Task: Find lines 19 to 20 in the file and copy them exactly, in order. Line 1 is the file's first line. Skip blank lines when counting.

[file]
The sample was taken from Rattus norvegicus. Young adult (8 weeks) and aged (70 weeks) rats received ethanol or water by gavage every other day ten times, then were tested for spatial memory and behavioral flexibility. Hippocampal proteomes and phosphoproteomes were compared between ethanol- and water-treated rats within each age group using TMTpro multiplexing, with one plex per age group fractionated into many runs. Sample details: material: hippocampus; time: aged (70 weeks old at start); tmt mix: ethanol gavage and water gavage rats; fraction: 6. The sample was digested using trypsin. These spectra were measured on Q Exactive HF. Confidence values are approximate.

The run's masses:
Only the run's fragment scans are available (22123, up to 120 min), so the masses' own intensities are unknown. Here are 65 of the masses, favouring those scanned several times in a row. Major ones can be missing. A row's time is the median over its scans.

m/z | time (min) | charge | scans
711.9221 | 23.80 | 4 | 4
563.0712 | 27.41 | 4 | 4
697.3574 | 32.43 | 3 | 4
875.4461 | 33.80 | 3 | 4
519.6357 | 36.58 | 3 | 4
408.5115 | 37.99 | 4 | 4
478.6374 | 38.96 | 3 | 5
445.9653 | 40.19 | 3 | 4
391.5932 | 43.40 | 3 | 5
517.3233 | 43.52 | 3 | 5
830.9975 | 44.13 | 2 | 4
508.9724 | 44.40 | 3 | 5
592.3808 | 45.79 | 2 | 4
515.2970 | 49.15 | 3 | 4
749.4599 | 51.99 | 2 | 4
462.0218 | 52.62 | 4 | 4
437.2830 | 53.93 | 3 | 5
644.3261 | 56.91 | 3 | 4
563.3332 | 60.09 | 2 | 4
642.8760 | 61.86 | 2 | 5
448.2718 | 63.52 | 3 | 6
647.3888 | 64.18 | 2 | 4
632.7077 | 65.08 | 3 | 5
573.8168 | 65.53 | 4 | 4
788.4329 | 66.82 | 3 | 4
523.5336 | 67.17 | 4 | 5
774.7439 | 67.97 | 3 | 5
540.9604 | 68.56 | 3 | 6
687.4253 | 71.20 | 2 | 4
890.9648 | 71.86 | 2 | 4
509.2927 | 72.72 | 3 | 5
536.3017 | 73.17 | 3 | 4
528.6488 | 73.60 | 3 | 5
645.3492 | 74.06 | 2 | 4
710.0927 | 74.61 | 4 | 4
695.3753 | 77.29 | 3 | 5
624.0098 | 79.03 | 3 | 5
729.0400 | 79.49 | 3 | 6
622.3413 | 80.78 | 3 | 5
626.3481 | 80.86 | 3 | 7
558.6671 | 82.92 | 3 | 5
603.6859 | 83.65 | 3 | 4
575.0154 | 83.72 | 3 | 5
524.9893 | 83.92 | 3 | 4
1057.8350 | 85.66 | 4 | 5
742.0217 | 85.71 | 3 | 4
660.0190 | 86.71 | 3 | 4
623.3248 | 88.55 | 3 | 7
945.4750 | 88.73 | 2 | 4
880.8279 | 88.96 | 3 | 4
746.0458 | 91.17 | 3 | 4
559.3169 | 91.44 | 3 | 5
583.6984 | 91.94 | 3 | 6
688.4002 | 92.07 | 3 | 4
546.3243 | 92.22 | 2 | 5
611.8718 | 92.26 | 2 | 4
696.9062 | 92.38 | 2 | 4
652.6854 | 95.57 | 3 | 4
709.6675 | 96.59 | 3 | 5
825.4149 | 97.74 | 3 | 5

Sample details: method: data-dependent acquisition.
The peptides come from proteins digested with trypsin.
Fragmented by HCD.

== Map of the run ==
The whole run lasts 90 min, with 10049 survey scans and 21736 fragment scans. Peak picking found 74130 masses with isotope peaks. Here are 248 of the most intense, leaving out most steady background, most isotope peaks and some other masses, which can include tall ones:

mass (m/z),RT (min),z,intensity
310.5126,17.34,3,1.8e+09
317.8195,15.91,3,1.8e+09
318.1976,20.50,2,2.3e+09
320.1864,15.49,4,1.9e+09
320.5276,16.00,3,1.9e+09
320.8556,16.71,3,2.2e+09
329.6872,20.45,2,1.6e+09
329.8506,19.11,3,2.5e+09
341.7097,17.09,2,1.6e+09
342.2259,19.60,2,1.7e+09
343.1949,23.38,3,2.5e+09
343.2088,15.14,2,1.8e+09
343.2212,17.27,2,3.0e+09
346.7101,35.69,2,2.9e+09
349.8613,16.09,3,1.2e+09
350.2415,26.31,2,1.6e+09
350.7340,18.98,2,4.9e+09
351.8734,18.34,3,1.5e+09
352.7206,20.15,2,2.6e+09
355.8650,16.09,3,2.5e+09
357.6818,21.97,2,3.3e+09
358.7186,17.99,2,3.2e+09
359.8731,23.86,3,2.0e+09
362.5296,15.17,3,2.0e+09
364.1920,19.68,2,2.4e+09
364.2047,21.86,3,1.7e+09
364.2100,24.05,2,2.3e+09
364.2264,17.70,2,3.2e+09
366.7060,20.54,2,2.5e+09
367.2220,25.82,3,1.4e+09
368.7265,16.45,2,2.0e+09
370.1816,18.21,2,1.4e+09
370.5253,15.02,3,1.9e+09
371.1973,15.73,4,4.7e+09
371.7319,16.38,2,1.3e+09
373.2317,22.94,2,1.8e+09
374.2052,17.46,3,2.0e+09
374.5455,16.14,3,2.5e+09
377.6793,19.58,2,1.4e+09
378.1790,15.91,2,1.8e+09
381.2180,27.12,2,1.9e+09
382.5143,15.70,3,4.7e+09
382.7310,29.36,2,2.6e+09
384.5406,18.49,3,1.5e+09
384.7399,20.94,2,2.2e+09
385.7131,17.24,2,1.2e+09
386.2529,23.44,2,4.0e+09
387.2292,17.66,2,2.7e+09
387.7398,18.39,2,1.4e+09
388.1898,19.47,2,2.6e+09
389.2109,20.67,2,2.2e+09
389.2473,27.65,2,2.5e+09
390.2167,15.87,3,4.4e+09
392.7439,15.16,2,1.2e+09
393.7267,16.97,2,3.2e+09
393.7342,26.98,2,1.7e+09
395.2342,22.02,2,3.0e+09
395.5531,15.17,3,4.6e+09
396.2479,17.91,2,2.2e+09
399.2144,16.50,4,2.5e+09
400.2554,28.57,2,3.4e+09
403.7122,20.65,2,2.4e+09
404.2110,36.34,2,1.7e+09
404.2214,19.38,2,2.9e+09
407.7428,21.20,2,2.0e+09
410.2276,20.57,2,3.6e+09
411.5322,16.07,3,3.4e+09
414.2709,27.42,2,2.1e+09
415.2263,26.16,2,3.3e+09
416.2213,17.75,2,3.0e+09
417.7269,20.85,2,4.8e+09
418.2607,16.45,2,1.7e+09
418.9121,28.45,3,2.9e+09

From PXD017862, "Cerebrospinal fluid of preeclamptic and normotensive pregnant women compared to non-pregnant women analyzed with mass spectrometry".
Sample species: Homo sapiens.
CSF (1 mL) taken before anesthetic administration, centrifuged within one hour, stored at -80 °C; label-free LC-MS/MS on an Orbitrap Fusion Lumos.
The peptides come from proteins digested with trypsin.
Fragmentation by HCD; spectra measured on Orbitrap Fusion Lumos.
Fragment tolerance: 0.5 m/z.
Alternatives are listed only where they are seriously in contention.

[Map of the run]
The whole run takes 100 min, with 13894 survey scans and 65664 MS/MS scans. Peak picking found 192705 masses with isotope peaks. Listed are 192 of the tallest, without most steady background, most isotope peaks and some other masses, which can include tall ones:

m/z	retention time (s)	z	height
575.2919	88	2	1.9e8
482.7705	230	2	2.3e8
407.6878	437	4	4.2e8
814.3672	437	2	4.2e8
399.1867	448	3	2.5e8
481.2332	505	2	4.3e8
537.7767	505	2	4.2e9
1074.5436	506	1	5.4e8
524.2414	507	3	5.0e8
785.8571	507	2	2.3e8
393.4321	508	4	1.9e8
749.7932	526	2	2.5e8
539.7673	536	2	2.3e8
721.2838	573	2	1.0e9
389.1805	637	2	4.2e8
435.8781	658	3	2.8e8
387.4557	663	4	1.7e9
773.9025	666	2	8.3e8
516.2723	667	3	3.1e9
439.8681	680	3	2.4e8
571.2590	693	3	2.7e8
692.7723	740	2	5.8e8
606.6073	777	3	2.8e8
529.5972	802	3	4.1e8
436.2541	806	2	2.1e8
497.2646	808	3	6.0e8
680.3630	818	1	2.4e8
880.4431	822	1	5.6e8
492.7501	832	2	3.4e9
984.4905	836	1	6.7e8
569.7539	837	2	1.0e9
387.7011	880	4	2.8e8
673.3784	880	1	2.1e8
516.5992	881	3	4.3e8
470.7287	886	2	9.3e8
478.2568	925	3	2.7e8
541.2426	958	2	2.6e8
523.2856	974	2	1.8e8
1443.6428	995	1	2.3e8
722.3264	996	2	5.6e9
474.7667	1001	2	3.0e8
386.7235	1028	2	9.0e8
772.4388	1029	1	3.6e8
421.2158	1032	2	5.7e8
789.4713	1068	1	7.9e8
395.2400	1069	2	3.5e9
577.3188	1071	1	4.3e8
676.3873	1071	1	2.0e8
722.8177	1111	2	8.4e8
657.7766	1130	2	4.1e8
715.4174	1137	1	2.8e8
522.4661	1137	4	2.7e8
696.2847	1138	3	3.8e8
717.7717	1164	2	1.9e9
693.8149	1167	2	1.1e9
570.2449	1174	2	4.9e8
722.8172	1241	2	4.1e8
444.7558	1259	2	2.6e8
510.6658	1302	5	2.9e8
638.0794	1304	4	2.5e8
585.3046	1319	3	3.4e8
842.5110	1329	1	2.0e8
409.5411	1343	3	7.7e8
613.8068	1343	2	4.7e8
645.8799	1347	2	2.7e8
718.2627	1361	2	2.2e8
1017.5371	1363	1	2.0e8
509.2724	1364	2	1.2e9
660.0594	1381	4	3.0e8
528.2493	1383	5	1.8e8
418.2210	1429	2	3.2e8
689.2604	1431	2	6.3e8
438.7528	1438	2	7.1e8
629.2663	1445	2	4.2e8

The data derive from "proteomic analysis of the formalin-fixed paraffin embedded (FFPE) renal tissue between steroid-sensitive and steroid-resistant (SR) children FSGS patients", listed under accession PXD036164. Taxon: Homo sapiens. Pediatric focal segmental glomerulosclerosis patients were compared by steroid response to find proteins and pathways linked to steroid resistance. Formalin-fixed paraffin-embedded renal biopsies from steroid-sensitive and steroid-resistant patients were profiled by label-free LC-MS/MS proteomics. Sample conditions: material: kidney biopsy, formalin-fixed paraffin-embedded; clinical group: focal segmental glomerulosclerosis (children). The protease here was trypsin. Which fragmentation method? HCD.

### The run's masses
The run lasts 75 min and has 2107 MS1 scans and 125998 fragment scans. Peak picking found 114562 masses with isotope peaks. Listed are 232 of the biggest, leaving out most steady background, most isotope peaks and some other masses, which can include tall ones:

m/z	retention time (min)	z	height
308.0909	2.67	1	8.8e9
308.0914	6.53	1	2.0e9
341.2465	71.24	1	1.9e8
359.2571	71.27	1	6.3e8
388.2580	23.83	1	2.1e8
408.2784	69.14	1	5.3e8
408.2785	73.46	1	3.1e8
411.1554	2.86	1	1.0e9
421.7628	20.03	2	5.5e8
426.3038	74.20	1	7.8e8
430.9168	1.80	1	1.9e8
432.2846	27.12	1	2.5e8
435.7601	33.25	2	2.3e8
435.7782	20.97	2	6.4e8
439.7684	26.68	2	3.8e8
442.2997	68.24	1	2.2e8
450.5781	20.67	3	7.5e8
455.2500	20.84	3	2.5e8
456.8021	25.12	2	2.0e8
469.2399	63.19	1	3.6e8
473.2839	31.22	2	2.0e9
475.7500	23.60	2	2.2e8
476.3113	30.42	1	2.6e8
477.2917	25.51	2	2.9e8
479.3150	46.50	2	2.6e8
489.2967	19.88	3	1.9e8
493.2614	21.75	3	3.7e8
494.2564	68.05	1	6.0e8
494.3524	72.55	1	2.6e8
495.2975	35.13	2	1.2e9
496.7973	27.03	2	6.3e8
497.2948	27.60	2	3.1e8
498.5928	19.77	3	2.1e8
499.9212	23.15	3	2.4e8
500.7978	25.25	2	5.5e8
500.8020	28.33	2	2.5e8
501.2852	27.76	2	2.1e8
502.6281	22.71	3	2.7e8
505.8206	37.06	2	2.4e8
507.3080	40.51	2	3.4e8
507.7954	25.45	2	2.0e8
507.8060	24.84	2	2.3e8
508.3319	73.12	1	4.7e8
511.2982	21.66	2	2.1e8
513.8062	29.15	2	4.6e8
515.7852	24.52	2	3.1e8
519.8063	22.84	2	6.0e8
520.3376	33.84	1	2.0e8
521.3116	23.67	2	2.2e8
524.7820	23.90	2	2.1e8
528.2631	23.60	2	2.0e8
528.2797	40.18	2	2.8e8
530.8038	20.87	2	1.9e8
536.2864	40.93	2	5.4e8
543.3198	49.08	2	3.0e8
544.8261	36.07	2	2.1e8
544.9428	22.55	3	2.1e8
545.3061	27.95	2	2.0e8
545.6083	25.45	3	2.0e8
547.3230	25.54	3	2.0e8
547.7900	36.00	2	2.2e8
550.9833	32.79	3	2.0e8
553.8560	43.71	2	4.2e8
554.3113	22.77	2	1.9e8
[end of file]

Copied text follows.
749.4599 | 51.99 | 2 | 4
462.0218 | 52.62 | 4 | 4